Thursday, February 12, 2009
Ireland 2 Georgia 1 - the escape
In the build-up to the game last night, RTE showed an interview clip of Giovanni Trapattoni saying the result was more important here than a performance, as a poor performance could be put right over time, but a bad result stands forever. In the end, it was hard to disagree with that logic. Ireland were desperate at times, and lacked any creativity or fluency, yet through sheer force of will and helped by the most dodgy penalty you're ever likely to see, they just about got over the line. Unconvincing, yet ultimately got the result, just like the manager's reign so far. We'll take that if it's going though; and the suspicion remains that Trap has luck in his corner.
For long spells it was about as pretty as the doodlings of a two-year old. That early goal rocked us back badly - Stephen Kelly's nervy beginning managing to make Paul McShane look solid - and in truth, there was a clueless aspect to our probings first half. Georgia were livelier to the ball, seemed to have numbers swarming everywhere and we just didn't have the necessary tempo, quality or possession to mount any sustained attacking. Given made a decent stop, Dunne put off their striker from a dangerous cross and all we had to show was a slightly harshly disallowed goal from Keith Andrews, a McGeady shot parried away and a few half-dangerous crosses.
We needed an upping of pace and tempo and in fairness, we got it second half. McGeady showed character and a willingness to get on ball to take people on over and over, even if his final delivery surely needs some work. Kevin Doyle worked his socks off, won a pile of frees with his strong running. Ireland hemmed Georgia in, balls flashed across goal and around their box and still there was little enough real penetration or chances being created - this was more shellacking their area and hoping for an outcome rather than sustained passing and probing. Still, we got a just-about deserved break, a crazy penalty decision which in fairness Robbie Keane stuck away coolly. Cliche but there was really only one winner after that and Keane then got his shoulder to a corner to knock in his second. Game over, as Georgia looked out on their feet.
Positives? Well we probably needed a win like that, a coming-from-behind, battling, digging out a few goals when needed sort of victory. It's a decent sign for morale, character and it ought to give us momentum now. Keith Andrews looked tidy in midfield. Doyle, McGeady and to a lesser extent Duff, stood up to be counted when the time came. It was a win and three more points.
And still there's that nagging thought that we were damn average at times. Jumpthefence would be closer to Graeme Souness' assessment of our squad than Dunphy's - there's no way you can argue that any more than one or two of our lads would make any world-class team - so perhaps sneaking wins of this sort isn't underperforming for us. But we need to sort out the lapses at the back that are still giving goals away. We're still taking a huge gamble playing two wingers and two forwards when we're so lightweight midfield - and we are lightweight there, Andrews did fine last night, Whelan wasn't good, but the two together aren't strong enough for a two-man midfield. Our set-pieces around their box were unthreatening for all the frees and corners we had, nobody seemed to have the quality or gumption to whip a fast-paced cross in. Robbie Keane might have had two goals but he was a shambles at times, dropping deep when he should have been up top, moaning at decisions and passes, flapping about without really achieving, basically being Robbie Keane. We do think Andy Reid should be in the squad, we're less sure of Lee Carsley, Stephen Ireland isn't the management's problem.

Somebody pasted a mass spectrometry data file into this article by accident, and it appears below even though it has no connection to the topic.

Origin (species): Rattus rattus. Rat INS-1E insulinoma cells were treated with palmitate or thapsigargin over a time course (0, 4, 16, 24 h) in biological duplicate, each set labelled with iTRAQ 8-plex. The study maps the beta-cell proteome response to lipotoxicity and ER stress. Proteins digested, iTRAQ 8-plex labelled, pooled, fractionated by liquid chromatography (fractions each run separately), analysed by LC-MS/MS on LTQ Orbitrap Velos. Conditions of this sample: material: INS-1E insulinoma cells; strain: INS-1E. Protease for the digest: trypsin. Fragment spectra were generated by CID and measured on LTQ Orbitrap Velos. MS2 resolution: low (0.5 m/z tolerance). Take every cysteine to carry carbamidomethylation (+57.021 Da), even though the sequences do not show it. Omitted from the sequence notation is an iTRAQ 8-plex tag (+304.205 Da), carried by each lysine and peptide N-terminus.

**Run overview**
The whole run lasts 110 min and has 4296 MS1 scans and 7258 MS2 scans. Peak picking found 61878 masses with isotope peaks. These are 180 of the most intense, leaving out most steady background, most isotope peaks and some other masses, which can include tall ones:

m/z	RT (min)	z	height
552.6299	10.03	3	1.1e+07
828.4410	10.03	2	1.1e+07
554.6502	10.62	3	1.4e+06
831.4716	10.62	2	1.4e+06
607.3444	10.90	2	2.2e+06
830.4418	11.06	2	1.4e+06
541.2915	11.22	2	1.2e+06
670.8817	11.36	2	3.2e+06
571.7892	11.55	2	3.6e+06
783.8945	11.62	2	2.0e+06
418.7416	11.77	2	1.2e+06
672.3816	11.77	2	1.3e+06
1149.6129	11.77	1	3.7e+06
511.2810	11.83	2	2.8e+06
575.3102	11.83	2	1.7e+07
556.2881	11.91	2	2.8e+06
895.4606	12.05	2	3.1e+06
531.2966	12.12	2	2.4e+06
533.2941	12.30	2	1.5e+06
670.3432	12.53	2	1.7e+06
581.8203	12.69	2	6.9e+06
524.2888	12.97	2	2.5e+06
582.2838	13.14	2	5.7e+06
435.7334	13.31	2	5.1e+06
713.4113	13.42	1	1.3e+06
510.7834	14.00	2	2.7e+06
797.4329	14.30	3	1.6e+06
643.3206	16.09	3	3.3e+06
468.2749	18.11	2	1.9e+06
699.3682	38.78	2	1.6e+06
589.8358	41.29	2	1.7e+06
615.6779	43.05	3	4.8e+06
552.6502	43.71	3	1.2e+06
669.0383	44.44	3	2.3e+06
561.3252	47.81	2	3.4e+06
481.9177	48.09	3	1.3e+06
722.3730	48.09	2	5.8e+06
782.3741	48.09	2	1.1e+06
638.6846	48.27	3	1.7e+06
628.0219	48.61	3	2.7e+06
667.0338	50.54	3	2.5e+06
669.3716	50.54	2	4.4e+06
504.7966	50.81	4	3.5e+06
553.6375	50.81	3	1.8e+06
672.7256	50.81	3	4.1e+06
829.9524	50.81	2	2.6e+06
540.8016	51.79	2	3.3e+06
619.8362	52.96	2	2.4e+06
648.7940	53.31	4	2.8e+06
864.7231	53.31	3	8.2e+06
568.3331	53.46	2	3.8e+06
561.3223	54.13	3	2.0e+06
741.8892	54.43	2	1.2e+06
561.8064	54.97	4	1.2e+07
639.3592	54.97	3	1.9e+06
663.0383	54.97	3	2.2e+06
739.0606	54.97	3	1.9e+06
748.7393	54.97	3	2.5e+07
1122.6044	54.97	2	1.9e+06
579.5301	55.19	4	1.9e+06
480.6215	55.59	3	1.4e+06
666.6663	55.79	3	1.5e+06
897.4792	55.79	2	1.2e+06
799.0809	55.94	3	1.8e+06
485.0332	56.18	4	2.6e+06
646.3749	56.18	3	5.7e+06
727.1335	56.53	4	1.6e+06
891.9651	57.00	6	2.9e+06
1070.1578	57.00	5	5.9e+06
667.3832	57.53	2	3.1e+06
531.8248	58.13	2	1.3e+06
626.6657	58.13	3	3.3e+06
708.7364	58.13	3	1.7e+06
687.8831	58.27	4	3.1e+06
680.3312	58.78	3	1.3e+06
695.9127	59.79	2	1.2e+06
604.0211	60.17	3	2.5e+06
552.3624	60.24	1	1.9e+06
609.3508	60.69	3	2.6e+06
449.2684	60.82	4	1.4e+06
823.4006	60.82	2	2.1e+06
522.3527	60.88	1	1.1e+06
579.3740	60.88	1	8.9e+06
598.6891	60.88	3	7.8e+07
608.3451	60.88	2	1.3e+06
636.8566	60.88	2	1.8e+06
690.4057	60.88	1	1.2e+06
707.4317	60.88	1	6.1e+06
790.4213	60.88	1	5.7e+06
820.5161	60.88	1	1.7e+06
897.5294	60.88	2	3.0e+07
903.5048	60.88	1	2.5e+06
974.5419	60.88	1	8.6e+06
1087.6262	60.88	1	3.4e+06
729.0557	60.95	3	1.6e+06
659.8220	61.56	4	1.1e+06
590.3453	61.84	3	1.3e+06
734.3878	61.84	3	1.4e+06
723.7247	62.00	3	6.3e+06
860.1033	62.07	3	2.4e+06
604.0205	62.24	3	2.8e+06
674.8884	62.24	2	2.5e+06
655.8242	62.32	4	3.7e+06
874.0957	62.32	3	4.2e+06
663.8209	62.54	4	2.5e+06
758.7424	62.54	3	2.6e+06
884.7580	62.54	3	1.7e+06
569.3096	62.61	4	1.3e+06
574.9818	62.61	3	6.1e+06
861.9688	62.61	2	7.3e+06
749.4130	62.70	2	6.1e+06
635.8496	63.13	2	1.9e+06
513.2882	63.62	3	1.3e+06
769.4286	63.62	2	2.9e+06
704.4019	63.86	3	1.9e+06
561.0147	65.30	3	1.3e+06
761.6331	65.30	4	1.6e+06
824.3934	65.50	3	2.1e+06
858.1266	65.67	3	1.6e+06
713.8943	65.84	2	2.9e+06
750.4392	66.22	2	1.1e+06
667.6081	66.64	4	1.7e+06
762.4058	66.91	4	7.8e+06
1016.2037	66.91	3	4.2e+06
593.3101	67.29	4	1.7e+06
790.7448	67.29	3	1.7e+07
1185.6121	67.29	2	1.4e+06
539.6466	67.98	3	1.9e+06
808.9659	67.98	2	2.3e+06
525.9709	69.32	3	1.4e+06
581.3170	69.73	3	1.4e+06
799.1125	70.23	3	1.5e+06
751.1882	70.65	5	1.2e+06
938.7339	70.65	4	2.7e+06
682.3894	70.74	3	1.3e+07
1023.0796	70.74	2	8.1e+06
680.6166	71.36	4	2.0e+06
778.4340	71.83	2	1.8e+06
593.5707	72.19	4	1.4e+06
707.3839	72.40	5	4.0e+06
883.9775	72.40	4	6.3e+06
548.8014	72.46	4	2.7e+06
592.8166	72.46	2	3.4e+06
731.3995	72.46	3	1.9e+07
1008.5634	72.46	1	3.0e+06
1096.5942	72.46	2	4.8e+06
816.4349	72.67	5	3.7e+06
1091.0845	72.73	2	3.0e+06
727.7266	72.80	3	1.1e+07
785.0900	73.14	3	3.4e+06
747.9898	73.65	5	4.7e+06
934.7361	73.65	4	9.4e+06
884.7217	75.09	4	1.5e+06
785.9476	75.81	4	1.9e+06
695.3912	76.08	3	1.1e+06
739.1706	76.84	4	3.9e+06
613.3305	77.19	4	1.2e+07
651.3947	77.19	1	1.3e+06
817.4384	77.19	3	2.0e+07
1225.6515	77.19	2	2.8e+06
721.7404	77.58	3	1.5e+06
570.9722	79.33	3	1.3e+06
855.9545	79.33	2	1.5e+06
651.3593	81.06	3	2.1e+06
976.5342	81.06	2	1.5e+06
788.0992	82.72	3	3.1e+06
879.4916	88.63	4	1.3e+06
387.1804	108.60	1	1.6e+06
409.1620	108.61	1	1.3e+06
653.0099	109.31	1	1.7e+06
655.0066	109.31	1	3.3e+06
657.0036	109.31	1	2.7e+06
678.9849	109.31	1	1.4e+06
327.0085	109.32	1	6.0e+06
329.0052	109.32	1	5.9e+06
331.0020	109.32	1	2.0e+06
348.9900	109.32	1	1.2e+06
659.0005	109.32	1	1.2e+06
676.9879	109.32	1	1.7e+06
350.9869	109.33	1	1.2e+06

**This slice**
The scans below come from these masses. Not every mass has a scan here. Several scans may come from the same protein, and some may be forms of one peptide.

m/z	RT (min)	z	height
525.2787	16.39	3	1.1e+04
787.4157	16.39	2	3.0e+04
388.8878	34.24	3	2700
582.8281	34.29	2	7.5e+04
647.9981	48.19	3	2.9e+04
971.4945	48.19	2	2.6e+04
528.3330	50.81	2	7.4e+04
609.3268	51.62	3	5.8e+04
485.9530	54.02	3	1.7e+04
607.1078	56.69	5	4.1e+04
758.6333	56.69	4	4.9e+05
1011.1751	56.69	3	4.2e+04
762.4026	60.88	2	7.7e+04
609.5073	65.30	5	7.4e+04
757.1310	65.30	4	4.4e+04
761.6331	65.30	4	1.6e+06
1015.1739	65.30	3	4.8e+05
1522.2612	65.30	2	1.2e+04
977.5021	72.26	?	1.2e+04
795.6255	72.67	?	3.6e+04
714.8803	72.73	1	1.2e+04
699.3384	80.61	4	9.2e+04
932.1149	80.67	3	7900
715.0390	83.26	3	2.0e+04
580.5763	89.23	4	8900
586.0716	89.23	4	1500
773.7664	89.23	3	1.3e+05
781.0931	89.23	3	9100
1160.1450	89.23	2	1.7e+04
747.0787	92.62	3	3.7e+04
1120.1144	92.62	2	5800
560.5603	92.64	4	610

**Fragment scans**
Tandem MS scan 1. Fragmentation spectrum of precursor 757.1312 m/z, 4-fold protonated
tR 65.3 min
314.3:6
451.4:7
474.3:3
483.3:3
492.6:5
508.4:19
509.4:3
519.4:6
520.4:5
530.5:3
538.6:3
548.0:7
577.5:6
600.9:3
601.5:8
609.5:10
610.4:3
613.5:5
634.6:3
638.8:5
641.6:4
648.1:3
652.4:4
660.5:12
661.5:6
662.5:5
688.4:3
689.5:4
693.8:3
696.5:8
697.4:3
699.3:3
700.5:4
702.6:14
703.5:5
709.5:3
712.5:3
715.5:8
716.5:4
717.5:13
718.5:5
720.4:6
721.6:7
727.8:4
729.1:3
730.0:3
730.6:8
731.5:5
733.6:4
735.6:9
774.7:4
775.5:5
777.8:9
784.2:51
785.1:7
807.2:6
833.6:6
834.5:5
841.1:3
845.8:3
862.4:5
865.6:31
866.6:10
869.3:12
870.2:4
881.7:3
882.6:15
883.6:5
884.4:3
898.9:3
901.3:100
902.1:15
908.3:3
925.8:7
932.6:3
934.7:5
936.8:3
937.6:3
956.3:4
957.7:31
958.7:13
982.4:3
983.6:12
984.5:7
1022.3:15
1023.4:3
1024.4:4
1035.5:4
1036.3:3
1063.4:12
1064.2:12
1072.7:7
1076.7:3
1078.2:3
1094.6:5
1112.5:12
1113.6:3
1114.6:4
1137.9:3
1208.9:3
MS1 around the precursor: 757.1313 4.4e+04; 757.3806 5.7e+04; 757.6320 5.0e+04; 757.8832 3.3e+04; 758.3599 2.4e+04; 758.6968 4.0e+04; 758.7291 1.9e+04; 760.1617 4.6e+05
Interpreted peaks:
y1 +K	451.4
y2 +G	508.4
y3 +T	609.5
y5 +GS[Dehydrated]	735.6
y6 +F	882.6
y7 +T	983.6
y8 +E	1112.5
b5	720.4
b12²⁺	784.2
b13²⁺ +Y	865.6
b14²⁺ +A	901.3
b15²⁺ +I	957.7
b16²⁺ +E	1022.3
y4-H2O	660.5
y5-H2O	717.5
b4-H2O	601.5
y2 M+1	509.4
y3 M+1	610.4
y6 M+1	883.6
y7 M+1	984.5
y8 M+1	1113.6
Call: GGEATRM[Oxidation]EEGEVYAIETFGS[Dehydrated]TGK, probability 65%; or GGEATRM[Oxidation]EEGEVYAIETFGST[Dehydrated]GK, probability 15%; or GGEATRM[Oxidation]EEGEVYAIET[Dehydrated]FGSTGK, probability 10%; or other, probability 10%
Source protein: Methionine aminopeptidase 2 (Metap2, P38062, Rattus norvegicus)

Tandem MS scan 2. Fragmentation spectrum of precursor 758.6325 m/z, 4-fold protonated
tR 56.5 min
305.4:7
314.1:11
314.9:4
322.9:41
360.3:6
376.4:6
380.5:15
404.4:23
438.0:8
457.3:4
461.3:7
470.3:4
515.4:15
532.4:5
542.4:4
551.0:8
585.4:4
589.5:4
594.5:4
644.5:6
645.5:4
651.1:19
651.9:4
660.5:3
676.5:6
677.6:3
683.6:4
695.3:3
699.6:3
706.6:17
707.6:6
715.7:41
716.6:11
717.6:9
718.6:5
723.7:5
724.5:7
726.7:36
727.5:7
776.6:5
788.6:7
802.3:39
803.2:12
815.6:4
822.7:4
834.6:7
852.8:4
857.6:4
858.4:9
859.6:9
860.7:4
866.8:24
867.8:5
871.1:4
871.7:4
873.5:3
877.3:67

For now, we move on with hope and a bit of momentum, but let's not get carried away. Our next match will probably define our campaign - win it and we're battling with Italy for top spot, lose and we're totally back in the dogfight for second and with a lot of our tougher games left. We'll be back tomorrow with a look at how we might sort out midfield and what options are there.
Ratings for last night -
S Given - Possibly could have been more decisive with the goal but overall as solid as ever and made a vital stop first half. 7
S Kelly - Oh dear oh dear oh dear oh dear. So bad we pined for Paul McShane. Felt for him cos he's clearly so lacking match practise or confidence. 4
J O'Shea - Dominant throughout and rarely made an error. Attacked ball well in air. 7
R Dunne - No booboos of Man City proportions and shut down most threat from Georgia's attackers. 6
K Kilbane - The invisible man. Can't possibly say anything bad about him as he made no mistakes and didn't look under pressure but contributes so little going forward and never overlaps the winger. 6
G Whelan - Really needs a Stephen Reid alongside him to get away with it at this level. Wasn't sharp on the ball at all. 5
K Andrews - neat competitive debut. Looked for the ball, rarely lost it, got into some attacking positions edge of the box and drove forward second half. 7
A McGeady - looked our most consistent threat. Frustrating first half as kept hitting the first man with crosses but ran at defenders and always offered something. 8
D Duff - Still possesses inklings of the old Duff but just doesn't have the killer pace to get away from defenders anymore. Some nice touches. 7
R Keane - Managed to show why Rafa got rid of him while still scoring two goals. We'll admire the coolness for the pen and the instinct and determination for the second; it just glosses over the tactical unawareness, pointless runs, constant griping at teammates and officials and ineffectiveness.
K Doyle - the opposite of his partner. More effective on the ball, in linking play, in offering a genuine outlet with his strength in possession and runs. But never looked like scoring. 7